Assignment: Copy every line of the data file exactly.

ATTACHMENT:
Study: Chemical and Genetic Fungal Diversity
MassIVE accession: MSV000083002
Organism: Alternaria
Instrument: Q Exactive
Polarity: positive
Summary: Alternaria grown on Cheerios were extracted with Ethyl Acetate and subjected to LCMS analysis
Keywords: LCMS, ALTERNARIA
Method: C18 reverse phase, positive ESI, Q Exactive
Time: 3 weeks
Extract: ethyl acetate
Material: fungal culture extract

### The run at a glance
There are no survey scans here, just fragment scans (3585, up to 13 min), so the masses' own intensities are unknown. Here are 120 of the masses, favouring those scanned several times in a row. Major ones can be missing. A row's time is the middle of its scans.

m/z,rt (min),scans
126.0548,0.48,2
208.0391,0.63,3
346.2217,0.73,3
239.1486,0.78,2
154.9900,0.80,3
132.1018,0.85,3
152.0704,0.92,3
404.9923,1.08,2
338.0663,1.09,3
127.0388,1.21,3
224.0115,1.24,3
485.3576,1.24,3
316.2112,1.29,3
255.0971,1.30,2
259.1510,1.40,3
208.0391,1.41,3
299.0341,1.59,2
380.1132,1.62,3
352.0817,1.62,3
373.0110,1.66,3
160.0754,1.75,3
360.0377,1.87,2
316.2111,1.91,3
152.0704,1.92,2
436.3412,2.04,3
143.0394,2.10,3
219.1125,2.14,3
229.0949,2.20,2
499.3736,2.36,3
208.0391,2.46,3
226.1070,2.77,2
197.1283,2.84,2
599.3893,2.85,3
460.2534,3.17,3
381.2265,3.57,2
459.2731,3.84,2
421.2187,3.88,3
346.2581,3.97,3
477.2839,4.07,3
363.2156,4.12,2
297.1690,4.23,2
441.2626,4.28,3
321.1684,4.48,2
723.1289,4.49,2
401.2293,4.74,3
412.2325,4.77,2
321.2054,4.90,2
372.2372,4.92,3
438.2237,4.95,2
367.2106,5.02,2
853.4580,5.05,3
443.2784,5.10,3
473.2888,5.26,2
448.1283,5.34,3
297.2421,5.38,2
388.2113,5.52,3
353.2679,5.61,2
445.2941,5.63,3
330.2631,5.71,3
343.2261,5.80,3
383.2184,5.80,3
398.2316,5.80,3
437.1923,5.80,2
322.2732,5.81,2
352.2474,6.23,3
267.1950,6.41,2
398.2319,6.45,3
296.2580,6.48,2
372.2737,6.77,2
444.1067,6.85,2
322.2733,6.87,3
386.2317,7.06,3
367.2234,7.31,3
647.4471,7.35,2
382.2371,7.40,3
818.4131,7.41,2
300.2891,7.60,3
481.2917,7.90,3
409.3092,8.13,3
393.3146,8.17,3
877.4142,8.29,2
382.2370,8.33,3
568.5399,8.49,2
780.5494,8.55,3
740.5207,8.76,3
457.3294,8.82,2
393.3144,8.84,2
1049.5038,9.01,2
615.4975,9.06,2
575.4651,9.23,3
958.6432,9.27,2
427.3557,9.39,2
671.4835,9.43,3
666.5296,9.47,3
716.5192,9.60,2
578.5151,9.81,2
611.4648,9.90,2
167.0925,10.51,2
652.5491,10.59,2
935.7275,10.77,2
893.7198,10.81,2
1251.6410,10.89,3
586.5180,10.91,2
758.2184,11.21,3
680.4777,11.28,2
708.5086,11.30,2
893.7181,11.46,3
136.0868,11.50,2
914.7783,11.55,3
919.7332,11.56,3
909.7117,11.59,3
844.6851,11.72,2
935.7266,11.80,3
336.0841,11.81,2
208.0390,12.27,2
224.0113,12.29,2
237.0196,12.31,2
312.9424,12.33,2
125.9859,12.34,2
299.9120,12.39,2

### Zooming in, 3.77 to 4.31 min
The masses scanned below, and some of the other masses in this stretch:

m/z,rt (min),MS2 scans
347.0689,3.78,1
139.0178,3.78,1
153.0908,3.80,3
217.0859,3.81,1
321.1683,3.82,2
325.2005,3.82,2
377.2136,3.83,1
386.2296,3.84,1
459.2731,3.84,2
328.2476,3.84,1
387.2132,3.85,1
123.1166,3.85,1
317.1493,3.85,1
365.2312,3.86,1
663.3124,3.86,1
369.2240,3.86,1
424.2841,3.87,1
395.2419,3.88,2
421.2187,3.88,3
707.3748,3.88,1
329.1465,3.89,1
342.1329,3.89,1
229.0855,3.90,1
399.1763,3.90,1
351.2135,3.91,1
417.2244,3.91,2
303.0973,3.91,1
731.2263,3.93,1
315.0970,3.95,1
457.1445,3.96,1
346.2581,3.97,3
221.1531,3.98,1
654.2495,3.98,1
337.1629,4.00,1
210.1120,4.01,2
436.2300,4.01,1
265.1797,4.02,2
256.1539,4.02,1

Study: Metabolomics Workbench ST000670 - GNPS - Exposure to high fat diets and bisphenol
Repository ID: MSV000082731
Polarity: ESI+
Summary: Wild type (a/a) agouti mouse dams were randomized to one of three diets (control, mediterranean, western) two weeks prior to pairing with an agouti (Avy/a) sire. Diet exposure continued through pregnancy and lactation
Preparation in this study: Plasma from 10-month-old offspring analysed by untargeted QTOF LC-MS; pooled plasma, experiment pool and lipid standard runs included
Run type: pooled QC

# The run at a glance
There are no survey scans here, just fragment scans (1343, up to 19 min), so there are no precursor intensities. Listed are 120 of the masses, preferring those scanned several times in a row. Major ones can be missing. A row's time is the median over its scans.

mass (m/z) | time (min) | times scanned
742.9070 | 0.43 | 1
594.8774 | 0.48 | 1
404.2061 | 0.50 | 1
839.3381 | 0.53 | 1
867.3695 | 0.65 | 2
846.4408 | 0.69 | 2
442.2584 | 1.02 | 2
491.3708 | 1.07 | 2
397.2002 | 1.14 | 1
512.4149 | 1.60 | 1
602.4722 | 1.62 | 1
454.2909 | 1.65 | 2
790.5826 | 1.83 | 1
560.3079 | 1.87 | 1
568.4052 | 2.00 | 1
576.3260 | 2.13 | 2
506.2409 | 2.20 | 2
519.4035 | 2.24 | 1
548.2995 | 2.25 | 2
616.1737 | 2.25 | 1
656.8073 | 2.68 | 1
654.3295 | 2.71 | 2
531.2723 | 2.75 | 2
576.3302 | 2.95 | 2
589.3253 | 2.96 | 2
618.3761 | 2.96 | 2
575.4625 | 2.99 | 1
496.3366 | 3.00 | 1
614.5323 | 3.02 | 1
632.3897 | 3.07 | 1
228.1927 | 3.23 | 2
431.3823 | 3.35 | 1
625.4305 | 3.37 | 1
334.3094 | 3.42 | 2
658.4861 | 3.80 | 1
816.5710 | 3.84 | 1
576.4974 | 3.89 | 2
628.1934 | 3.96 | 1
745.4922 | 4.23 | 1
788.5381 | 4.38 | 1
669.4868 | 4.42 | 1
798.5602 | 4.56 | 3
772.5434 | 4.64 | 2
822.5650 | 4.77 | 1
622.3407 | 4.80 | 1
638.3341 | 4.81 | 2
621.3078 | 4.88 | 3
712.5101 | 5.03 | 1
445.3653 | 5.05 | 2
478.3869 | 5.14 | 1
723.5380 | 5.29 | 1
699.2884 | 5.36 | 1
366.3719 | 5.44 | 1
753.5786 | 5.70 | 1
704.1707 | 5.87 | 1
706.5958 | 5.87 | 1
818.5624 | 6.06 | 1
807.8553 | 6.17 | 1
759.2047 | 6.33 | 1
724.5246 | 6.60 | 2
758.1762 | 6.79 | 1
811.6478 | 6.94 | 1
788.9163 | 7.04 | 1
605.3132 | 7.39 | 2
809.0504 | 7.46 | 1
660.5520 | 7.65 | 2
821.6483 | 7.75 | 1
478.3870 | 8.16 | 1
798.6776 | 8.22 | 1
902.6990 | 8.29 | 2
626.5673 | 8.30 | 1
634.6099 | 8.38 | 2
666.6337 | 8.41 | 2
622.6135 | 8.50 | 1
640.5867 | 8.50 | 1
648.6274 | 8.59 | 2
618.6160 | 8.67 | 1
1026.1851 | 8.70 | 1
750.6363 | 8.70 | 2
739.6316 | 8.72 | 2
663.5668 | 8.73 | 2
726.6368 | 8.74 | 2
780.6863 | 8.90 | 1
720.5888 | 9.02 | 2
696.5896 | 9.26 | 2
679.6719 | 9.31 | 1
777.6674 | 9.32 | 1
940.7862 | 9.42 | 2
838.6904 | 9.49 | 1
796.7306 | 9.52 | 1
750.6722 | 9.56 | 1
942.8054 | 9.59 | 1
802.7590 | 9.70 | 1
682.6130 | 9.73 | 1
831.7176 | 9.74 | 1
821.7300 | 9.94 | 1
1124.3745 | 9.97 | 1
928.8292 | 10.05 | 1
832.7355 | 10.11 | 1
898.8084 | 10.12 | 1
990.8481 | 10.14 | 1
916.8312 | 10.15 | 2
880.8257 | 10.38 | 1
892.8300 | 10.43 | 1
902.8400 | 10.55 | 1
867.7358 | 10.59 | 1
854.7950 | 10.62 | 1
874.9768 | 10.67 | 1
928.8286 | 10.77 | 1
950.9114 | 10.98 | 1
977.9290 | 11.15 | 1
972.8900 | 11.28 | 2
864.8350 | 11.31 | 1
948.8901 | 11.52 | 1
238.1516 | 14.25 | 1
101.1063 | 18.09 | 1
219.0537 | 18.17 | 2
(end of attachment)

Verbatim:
Study: Chemical and Genetic Fungal Diversity
MassIVE accession: MSV000083002
Organism: Alternaria
Instrument: Q Exactive
Polarity: positive
Summary: Alternaria grown on Cheerios were extracted with Ethyl Acetate and subjected to LCMS analysis
Keywords: LCMS, ALTERNARIA
Method: C18 reverse phase, positive ESI, Q Exactive
Time: 3 weeks
Extract: ethyl acetate
Material: fungal culture extract

### The run at a glance
There are no survey scans here, just fragment scans (3585, up to 13 min), so the masses' own intensities are unknown. Here are 120 of the masses, favouring those scanned several times in a row. Major ones can be missing. A row's time is the middle of its scans.

m/z,rt (min),scans
126.0548,0.48,2
208.0391,0.63,3
346.2217,0.73,3
239.1486,0.78,2
154.9900,0.80,3
132.1018,0.85,3
152.0704,0.92,3
404.9923,1.08,2
338.0663,1.09,3
127.0388,1.21,3
224.0115,1.24,3
485.3576,1.24,3
316.2112,1.29,3
255.0971,1.30,2
259.1510,1.40,3
208.0391,1.41,3
299.0341,1.59,2
380.1132,1.62,3
352.0817,1.62,3
373.0110,1.66,3
160.0754,1.75,3
360.0377,1.87,2
316.2111,1.91,3
152.0704,1.92,2
436.3412,2.04,3
143.0394,2.10,3
219.1125,2.14,3
229.0949,2.20,2
499.3736,2.36,3
208.0391,2.46,3
226.1070,2.77,2
197.1283,2.84,2
599.3893,2.85,3
460.2534,3.17,3
381.2265,3.57,2
459.2731,3.84,2
421.2187,3.88,3
346.2581,3.97,3
477.2839,4.07,3
363.2156,4.12,2
297.1690,4.23,2
441.2626,4.28,3
321.1684,4.48,2
723.1289,4.49,2
401.2293,4.74,3
412.2325,4.77,2
321.2054,4.90,2
372.2372,4.92,3
438.2237,4.95,2
367.2106,5.02,2
853.4580,5.05,3
443.2784,5.10,3
473.2888,5.26,2
448.1283,5.34,3
297.2421,5.38,2
388.2113,5.52,3
353.2679,5.61,2
445.2941,5.63,3
330.2631,5.71,3
343.2261,5.80,3
383.2184,5.80,3
398.2316,5.80,3
437.1923,5.80,2
322.2732,5.81,2
352.2474,6.23,3
267.1950,6.41,2
398.2319,6.45,3
296.2580,6.48,2
372.2737,6.77,2
444.1067,6.85,2
322.2733,6.87,3
386.2317,7.06,3
367.2234,7.31,3
647.4471,7.35,2
382.2371,7.40,3
818.4131,7.41,2
300.2891,7.60,3
481.2917,7.90,3
409.3092,8.13,3
393.3146,8.17,3
877.4142,8.29,2
382.2370,8.33,3
568.5399,8.49,2
780.5494,8.55,3
740.5207,8.76,3
457.3294,8.82,2
393.3144,8.84,2
1049.5038,9.01,2
615.4975,9.06,2
575.4651,9.23,3
958.6432,9.27,2
427.3557,9.39,2
671.4835,9.43,3
666.5296,9.47,3
716.5192,9.60,2
578.5151,9.81,2
611.4648,9.90,2
167.0925,10.51,2
652.5491,10.59,2
935.7275,10.77,2
893.7198,10.81,2
1251.6410,10.89,3
586.5180,10.91,2
758.2184,11.21,3
680.4777,11.28,2
708.5086,11.30,2
893.7181,11.46,3
136.0868,11.50,2
914.7783,11.55,3
919.7332,11.56,3
909.7117,11.59,3
844.6851,11.72,2
935.7266,11.80,3
336.0841,11.81,2
208.0390,12.27,2
224.0113,12.29,2
237.0196,12.31,2
312.9424,12.33,2
125.9859,12.34,2
299.9120,12.39,2

### Zooming in, 3.77 to 4.31 min
The masses scanned below, and some of the other masses in this stretch:

m/z,rt (min),MS2 scans
347.0689,3.78,1
139.0178,3.78,1
153.0908,3.80,3
217.0859,3.81,1
321.1683,3.82,2
325.2005,3.82,2
377.2136,3.83,1
386.2296,3.84,1
459.2731,3.84,2
328.2476,3.84,1
387.2132,3.85,1
123.1166,3.85,1
317.1493,3.85,1
365.2312,3.86,1
663.3124,3.86,1
369.2240,3.86,1
424.2841,3.87,1
395.2419,3.88,2
421.2187,3.88,3
707.3748,3.88,1
329.1465,3.89,1
342.1329,3.89,1
229.0855,3.90,1
399.1763,3.90,1
351.2135,3.91,1
417.2244,3.91,2
303.0973,3.91,1
731.2263,3.93,1
315.0970,3.95,1
457.1445,3.96,1
346.2581,3.97,3
221.1531,3.98,1
654.2495,3.98,1
337.1629,4.00,1
210.1120,4.01,2
436.2300,4.01,1
265.1797,4.02,2
256.1539,4.02,1

Study: Metabolomics Workbench ST000670 - GNPS - Exposure to high fat diets and bisphenol
Repository ID: MSV000082731
Polarity: ESI+
Summary: Wild type (a/a) agouti mouse dams were randomized to one of three diets (control, mediterranean, western) two weeks prior to pairing with an agouti (Avy/a) sire. Diet exposure continued through pregnancy and lactation
Preparation in this study: Plasma from 10-month-old offspring analysed by untargeted QTOF LC-MS; pooled plasma, experiment pool and lipid standard runs included
Run type: pooled QC

# The run at a glance
There are no survey scans here, just fragment scans (1343, up to 19 min), so there are no precursor intensities. Listed are 120 of the masses, preferring those scanned several times in a row. Major ones can be missing. A row's time is the median over its scans.

mass (m/z) | time (min) | times scanned
742.9070 | 0.43 | 1
594.8774 | 0.48 | 1
404.2061 | 0.50 | 1
839.3381 | 0.53 | 1
867.3695 | 0.65 | 2
846.4408 | 0.69 | 2
442.2584 | 1.02 | 2
491.3708 | 1.07 | 2
397.2002 | 1.14 | 1
512.4149 | 1.60 | 1
602.4722 | 1.62 | 1
454.2909 | 1.65 | 2
790.5826 | 1.83 | 1
560.3079 | 1.87 | 1
568.4052 | 2.00 | 1
576.3260 | 2.13 | 2
506.2409 | 2.20 | 2
519.4035 | 2.24 | 1
548.2995 | 2.25 | 2
616.1737 | 2.25 | 1
656.8073 | 2.68 | 1
654.3295 | 2.71 | 2
531.2723 | 2.75 | 2
576.3302 | 2.95 | 2
589.3253 | 2.96 | 2
618.3761 | 2.96 | 2
575.4625 | 2.99 | 1
496.3366 | 3.00 | 1
614.5323 | 3.02 | 1
632.3897 | 3.07 | 1
228.1927 | 3.23 | 2
431.3823 | 3.35 | 1
625.4305 | 3.37 | 1
334.3094 | 3.42 | 2
658.4861 | 3.80 | 1
816.5710 | 3.84 | 1
576.4974 | 3.89 | 2
628.1934 | 3.96 | 1
745.4922 | 4.23 | 1
788.5381 | 4.38 | 1
669.4868 | 4.42 | 1
798.5602 | 4.56 | 3
772.5434 | 4.64 | 2
822.5650 | 4.77 | 1
622.3407 | 4.80 | 1
638.3341 | 4.81 | 2
621.3078 | 4.88 | 3
712.5101 | 5.03 | 1
445.3653 | 5.05 | 2
478.3869 | 5.14 | 1
723.5380 | 5.29 | 1
699.2884 | 5.36 | 1
366.3719 | 5.44 | 1
753.5786 | 5.70 | 1
704.1707 | 5.87 | 1
706.5958 | 5.87 | 1
818.5624 | 6.06 | 1
807.8553 | 6.17 | 1
759.2047 | 6.33 | 1
724.5246 | 6.60 | 2
758.1762 | 6.79 | 1
811.6478 | 6.94 | 1
788.9163 | 7.04 | 1
605.3132 | 7.39 | 2
809.0504 | 7.46 | 1
660.5520 | 7.65 | 2
821.6483 | 7.75 | 1
478.3870 | 8.16 | 1
798.6776 | 8.22 | 1
902.6990 | 8.29 | 2
626.5673 | 8.30 | 1
634.6099 | 8.38 | 2
666.6337 | 8.41 | 2
622.6135 | 8.50 | 1
640.5867 | 8.50 | 1
648.6274 | 8.59 | 2
618.6160 | 8.67 | 1
1026.1851 | 8.70 | 1
750.6363 | 8.70 | 2
739.6316 | 8.72 | 2
663.5668 | 8.73 | 2
726.6368 | 8.74 | 2
780.6863 | 8.90 | 1
720.5888 | 9.02 | 2
696.5896 | 9.26 | 2
679.6719 | 9.31 | 1
777.6674 | 9.32 | 1
940.7862 | 9.42 | 2
838.6904 | 9.49 | 1
796.7306 | 9.52 | 1
750.6722 | 9.56 | 1
942.8054 | 9.59 | 1
802.7590 | 9.70 | 1
682.6130 | 9.73 | 1
831.7176 | 9.74 | 1
821.7300 | 9.94 | 1
1124.3745 | 9.97 | 1
928.8292 | 10.05 | 1
832.7355 | 10.11 | 1
898.8084 | 10.12 | 1
990.8481 | 10.14 | 1
916.8312 | 10.15 | 2
880.8257 | 10.38 | 1
892.8300 | 10.43 | 1
902.8400 | 10.55 | 1
867.7358 | 10.59 | 1
854.7950 | 10.62 | 1
874.9768 | 10.67 | 1
928.8286 | 10.77 | 1
950.9114 | 10.98 | 1
977.9290 | 11.15 | 1
972.8900 | 11.28 | 2
864.8350 | 11.31 | 1
948.8901 | 11.52 | 1
238.1516 | 14.25 | 1
101.1063 | 18.09 | 1
219.0537 | 18.17 | 2